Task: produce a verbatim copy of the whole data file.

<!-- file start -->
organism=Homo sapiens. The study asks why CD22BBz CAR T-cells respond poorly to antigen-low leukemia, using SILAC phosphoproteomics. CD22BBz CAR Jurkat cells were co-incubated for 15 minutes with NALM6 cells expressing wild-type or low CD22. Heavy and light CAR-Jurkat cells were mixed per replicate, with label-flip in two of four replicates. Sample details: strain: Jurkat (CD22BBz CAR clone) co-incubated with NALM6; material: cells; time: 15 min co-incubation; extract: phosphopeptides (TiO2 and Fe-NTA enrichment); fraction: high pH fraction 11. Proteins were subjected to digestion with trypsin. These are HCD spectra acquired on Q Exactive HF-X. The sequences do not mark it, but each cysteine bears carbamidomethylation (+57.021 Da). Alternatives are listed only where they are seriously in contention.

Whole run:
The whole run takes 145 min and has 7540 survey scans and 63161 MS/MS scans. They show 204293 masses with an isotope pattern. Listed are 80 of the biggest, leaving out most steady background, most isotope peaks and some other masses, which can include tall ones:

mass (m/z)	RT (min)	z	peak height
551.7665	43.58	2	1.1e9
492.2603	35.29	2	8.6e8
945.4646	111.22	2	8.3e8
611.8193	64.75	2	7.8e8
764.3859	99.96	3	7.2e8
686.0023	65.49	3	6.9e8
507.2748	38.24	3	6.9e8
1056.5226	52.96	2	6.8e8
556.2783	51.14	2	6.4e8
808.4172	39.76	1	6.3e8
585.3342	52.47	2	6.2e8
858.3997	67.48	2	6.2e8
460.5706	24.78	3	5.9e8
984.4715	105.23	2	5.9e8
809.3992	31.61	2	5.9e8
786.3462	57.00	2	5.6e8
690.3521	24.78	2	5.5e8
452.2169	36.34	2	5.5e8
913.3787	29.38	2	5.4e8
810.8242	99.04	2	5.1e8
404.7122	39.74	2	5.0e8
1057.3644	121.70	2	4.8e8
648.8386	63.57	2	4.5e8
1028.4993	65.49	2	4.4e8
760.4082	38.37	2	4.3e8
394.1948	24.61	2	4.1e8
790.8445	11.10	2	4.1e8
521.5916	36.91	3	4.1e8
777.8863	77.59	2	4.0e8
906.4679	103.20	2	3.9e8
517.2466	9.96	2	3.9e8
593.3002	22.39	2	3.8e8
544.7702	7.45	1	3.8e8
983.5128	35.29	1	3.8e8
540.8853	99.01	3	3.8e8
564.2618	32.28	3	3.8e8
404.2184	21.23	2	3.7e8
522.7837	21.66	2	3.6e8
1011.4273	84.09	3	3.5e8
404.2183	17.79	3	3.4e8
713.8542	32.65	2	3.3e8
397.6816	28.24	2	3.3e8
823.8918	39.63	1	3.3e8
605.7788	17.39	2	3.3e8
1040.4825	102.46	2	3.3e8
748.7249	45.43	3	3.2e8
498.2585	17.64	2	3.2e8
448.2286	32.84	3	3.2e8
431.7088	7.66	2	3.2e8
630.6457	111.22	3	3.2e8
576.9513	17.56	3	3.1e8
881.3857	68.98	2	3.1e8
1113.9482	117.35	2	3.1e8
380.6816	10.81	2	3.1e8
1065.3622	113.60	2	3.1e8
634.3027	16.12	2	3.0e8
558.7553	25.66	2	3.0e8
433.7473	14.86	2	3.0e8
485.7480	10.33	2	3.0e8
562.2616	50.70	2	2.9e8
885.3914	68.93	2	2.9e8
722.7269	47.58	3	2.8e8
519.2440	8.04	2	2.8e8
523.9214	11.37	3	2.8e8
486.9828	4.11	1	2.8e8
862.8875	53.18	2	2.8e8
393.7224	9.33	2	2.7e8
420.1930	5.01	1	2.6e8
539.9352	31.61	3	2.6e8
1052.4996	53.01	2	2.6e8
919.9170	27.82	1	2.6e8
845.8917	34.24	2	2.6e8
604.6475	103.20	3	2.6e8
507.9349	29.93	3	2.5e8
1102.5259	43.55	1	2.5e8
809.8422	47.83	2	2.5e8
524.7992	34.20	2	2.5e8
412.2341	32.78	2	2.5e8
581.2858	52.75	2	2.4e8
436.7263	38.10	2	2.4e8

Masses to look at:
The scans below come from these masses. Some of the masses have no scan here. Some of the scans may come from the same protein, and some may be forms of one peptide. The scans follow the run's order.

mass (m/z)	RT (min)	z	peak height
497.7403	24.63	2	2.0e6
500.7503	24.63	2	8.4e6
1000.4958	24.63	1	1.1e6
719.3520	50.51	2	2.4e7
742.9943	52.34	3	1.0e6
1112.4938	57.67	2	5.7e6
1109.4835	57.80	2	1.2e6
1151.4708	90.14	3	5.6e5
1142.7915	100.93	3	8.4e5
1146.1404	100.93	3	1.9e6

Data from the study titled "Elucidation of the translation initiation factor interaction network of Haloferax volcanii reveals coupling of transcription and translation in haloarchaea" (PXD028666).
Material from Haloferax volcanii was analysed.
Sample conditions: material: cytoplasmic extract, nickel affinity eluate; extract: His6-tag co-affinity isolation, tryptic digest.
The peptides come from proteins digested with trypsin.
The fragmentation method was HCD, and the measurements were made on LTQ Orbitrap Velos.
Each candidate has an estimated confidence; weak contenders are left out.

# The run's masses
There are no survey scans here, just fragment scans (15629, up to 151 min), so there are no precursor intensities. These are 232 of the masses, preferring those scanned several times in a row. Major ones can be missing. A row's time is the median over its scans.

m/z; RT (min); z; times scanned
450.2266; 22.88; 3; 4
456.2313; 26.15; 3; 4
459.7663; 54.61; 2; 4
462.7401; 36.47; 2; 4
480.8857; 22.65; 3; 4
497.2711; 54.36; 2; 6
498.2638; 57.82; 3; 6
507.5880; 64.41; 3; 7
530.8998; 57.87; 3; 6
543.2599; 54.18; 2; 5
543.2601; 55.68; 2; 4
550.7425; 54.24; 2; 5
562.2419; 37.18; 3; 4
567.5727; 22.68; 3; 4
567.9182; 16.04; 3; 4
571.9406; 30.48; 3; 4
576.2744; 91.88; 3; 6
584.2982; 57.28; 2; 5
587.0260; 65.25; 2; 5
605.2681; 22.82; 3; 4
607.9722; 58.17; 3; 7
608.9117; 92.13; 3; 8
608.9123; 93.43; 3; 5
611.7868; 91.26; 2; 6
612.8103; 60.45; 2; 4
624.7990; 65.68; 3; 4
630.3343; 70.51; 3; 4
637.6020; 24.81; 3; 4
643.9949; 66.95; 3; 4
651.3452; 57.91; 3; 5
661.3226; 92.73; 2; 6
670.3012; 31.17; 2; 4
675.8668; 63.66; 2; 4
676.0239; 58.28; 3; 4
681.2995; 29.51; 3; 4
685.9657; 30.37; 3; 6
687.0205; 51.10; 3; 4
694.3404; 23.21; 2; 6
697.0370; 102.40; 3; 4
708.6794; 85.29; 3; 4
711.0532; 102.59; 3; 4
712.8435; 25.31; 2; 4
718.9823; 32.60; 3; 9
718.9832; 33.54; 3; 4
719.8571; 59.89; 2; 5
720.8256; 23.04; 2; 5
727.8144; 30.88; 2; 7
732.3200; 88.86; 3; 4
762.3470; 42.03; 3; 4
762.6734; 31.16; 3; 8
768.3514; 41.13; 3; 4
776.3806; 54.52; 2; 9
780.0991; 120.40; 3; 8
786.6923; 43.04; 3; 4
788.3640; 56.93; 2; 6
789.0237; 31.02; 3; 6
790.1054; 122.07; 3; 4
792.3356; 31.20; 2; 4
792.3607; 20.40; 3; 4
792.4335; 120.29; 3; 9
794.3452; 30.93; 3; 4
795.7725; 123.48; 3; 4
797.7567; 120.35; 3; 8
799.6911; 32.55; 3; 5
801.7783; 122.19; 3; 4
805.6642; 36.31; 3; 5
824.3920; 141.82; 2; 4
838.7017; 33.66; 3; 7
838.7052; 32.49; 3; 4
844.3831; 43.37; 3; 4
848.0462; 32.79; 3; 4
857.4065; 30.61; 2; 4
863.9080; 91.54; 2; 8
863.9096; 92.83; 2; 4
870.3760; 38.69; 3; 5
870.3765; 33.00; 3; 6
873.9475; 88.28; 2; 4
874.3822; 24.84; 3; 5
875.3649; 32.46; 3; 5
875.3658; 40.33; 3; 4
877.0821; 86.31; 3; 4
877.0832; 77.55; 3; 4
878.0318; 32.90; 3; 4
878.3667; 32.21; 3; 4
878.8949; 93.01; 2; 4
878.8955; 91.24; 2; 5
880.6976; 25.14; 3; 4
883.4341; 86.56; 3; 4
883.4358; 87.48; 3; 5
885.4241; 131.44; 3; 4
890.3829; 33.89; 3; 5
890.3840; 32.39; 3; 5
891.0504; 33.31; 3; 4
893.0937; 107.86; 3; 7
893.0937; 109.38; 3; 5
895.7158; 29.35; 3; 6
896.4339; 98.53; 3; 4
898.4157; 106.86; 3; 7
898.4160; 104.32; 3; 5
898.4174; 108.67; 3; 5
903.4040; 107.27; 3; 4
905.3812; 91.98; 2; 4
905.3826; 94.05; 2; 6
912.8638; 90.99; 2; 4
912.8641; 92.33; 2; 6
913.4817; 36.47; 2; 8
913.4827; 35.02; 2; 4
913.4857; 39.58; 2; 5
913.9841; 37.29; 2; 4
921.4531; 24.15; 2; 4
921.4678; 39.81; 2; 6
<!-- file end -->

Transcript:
organism=Homo sapiens. The study asks why CD22BBz CAR T-cells respond poorly to antigen-low leukemia, using SILAC phosphoproteomics. CD22BBz CAR Jurkat cells were co-incubated for 15 minutes with NALM6 cells expressing wild-type or low CD22. Heavy and light CAR-Jurkat cells were mixed per replicate, with label-flip in two of four replicates. Sample details: strain: Jurkat (CD22BBz CAR clone) co-incubated with NALM6; material: cells; time: 15 min co-incubation; extract: phosphopeptides (TiO2 and Fe-NTA enrichment); fraction: high pH fraction 11. Proteins were subjected to digestion with trypsin. These are HCD spectra acquired on Q Exactive HF-X. The sequences do not mark it, but each cysteine bears carbamidomethylation (+57.021 Da). Alternatives are listed only where they are seriously in contention.

Whole run:
The whole run takes 145 min and has 7540 survey scans and 63161 MS/MS scans. They show 204293 masses with an isotope pattern. Listed are 80 of the biggest, leaving out most steady background, most isotope peaks and some other masses, which can include tall ones:

mass (m/z)	RT (min)	z	peak height
551.7665	43.58	2	1.1e9
492.2603	35.29	2	8.6e8
945.4646	111.22	2	8.3e8
611.8193	64.75	2	7.8e8
764.3859	99.96	3	7.2e8
686.0023	65.49	3	6.9e8
507.2748	38.24	3	6.9e8
1056.5226	52.96	2	6.8e8
556.2783	51.14	2	6.4e8
808.4172	39.76	1	6.3e8
585.3342	52.47	2	6.2e8
858.3997	67.48	2	6.2e8
460.5706	24.78	3	5.9e8
984.4715	105.23	2	5.9e8
809.3992	31.61	2	5.9e8
786.3462	57.00	2	5.6e8
690.3521	24.78	2	5.5e8
452.2169	36.34	2	5.5e8
913.3787	29.38	2	5.4e8
810.8242	99.04	2	5.1e8
404.7122	39.74	2	5.0e8
1057.3644	121.70	2	4.8e8
648.8386	63.57	2	4.5e8
1028.4993	65.49	2	4.4e8
760.4082	38.37	2	4.3e8
394.1948	24.61	2	4.1e8
790.8445	11.10	2	4.1e8
521.5916	36.91	3	4.1e8
777.8863	77.59	2	4.0e8
906.4679	103.20	2	3.9e8
517.2466	9.96	2	3.9e8
593.3002	22.39	2	3.8e8
544.7702	7.45	1	3.8e8
983.5128	35.29	1	3.8e8
540.8853	99.01	3	3.8e8
564.2618	32.28	3	3.8e8
404.2184	21.23	2	3.7e8
522.7837	21.66	2	3.6e8
1011.4273	84.09	3	3.5e8
404.2183	17.79	3	3.4e8
713.8542	32.65	2	3.3e8
397.6816	28.24	2	3.3e8
823.8918	39.63	1	3.3e8
605.7788	17.39	2	3.3e8
1040.4825	102.46	2	3.3e8
748.7249	45.43	3	3.2e8
498.2585	17.64	2	3.2e8
448.2286	32.84	3	3.2e8
431.7088	7.66	2	3.2e8
630.6457	111.22	3	3.2e8
576.9513	17.56	3	3.1e8
881.3857	68.98	2	3.1e8
1113.9482	117.35	2	3.1e8
380.6816	10.81	2	3.1e8
1065.3622	113.60	2	3.1e8
634.3027	16.12	2	3.0e8
558.7553	25.66	2	3.0e8
433.7473	14.86	2	3.0e8
485.7480	10.33	2	3.0e8
562.2616	50.70	2	2.9e8
885.3914	68.93	2	2.9e8
722.7269	47.58	3	2.8e8
519.2440	8.04	2	2.8e8
523.9214	11.37	3	2.8e8
486.9828	4.11	1	2.8e8
862.8875	53.18	2	2.8e8
393.7224	9.33	2	2.7e8
420.1930	5.01	1	2.6e8
539.9352	31.61	3	2.6e8
1052.4996	53.01	2	2.6e8
919.9170	27.82	1	2.6e8
845.8917	34.24	2	2.6e8
604.6475	103.20	3	2.6e8
507.9349	29.93	3	2.5e8
1102.5259	43.55	1	2.5e8
809.8422	47.83	2	2.5e8
524.7992	34.20	2	2.5e8
412.2341	32.78	2	2.5e8
581.2858	52.75	2	2.4e8
436.7263	38.10	2	2.4e8

Masses to look at:
The scans below come from these masses. Some of the masses have no scan here. Some of the scans may come from the same protein, and some may be forms of one peptide. The scans follow the run's order.

mass (m/z)	RT (min)	z	peak height
497.7403	24.63	2	2.0e6
500.7503	24.63	2	8.4e6
1000.4958	24.63	1	1.1e6
719.3520	50.51	2	2.4e7
742.9943	52.34	3	1.0e6
1112.4938	57.67	2	5.7e6
1109.4835	57.80	2	1.2e6
1151.4708	90.14	3	5.6e5
1142.7915	100.93	3	8.4e5
1146.1404	100.93	3	1.9e6

Data from the study titled "Elucidation of the translation initiation factor interaction network of Haloferax volcanii reveals coupling of transcription and translation in haloarchaea" (PXD028666).
Material from Haloferax volcanii was analysed.
Sample conditions: material: cytoplasmic extract, nickel affinity eluate; extract: His6-tag co-affinity isolation, tryptic digest.
The peptides come from proteins digested with trypsin.
The fragmentation method was HCD, and the measurements were made on LTQ Orbitrap Velos.
Each candidate has an estimated confidence; weak contenders are left out.

# The run's masses
There are no survey scans here, just fragment scans (15629, up to 151 min), so there are no precursor intensities. These are 232 of the masses, preferring those scanned several times in a row. Major ones can be missing. A row's time is the median over its scans.

m/z; RT (min); z; times scanned
450.2266; 22.88; 3; 4
456.2313; 26.15; 3; 4
459.7663; 54.61; 2; 4
462.7401; 36.47; 2; 4
480.8857; 22.65; 3; 4
497.2711; 54.36; 2; 6
498.2638; 57.82; 3; 6
507.5880; 64.41; 3; 7
530.8998; 57.87; 3; 6
543.2599; 54.18; 2; 5
543.2601; 55.68; 2; 4
550.7425; 54.24; 2; 5
562.2419; 37.18; 3; 4
567.5727; 22.68; 3; 4
567.9182; 16.04; 3; 4
571.9406; 30.48; 3; 4
576.2744; 91.88; 3; 6
584.2982; 57.28; 2; 5
587.0260; 65.25; 2; 5
605.2681; 22.82; 3; 4
607.9722; 58.17; 3; 7
608.9117; 92.13; 3; 8
608.9123; 93.43; 3; 5
611.7868; 91.26; 2; 6
612.8103; 60.45; 2; 4
624.7990; 65.68; 3; 4
630.3343; 70.51; 3; 4
637.6020; 24.81; 3; 4
643.9949; 66.95; 3; 4
651.3452; 57.91; 3; 5
661.3226; 92.73; 2; 6
670.3012; 31.17; 2; 4
675.8668; 63.66; 2; 4
676.0239; 58.28; 3; 4
681.2995; 29.51; 3; 4
685.9657; 30.37; 3; 6
687.0205; 51.10; 3; 4
694.3404; 23.21; 2; 6
697.0370; 102.40; 3; 4
708.6794; 85.29; 3; 4
711.0532; 102.59; 3; 4
712.8435; 25.31; 2; 4
718.9823; 32.60; 3; 9
718.9832; 33.54; 3; 4
719.8571; 59.89; 2; 5
720.8256; 23.04; 2; 5
727.8144; 30.88; 2; 7
732.3200; 88.86; 3; 4
762.3470; 42.03; 3; 4
762.6734; 31.16; 3; 8
768.3514; 41.13; 3; 4
776.3806; 54.52; 2; 9
780.0991; 120.40; 3; 8
786.6923; 43.04; 3; 4
788.3640; 56.93; 2; 6
789.0237; 31.02; 3; 6
790.1054; 122.07; 3; 4
792.3356; 31.20; 2; 4
792.3607; 20.40; 3; 4
792.4335; 120.29; 3; 9
794.3452; 30.93; 3; 4
795.7725; 123.48; 3; 4
797.7567; 120.35; 3; 8
799.6911; 32.55; 3; 5
801.7783; 122.19; 3; 4
805.6642; 36.31; 3; 5
824.3920; 141.82; 2; 4
838.7017; 33.66; 3; 7
838.7052; 32.49; 3; 4
844.3831; 43.37; 3; 4
848.0462; 32.79; 3; 4
857.4065; 30.61; 2; 4
863.9080; 91.54; 2; 8
863.9096; 92.83; 2; 4
870.3760; 38.69; 3; 5
870.3765; 33.00; 3; 6
873.9475; 88.28; 2; 4
874.3822; 24.84; 3; 5
875.3649; 32.46; 3; 5
875.3658; 40.33; 3; 4
877.0821; 86.31; 3; 4
877.0832; 77.55; 3; 4
878.0318; 32.90; 3; 4
878.3667; 32.21; 3; 4
878.8949; 93.01; 2; 4
878.8955; 91.24; 2; 5
880.6976; 25.14; 3; 4
883.4341; 86.56; 3; 4
883.4358; 87.48; 3; 5
885.4241; 131.44; 3; 4
890.3829; 33.89; 3; 5
890.3840; 32.39; 3; 5
891.0504; 33.31; 3; 4
893.0937; 107.86; 3; 7
893.0937; 109.38; 3; 5
895.7158; 29.35; 3; 6
896.4339; 98.53; 3; 4
898.4157; 106.86; 3; 7
898.4160; 104.32; 3; 5
898.4174; 108.67; 3; 5
903.4040; 107.27; 3; 4
905.3812; 91.98; 2; 4
905.3826; 94.05; 2; 6
912.8638; 90.99; 2; 4
912.8641; 92.33; 2; 6
913.4817; 36.47; 2; 8
913.4827; 35.02; 2; 4
913.4857; 39.58; 2; 5
913.9841; 37.29; 2; 4
921.4531; 24.15; 2; 4
921.4678; 39.81; 2; 6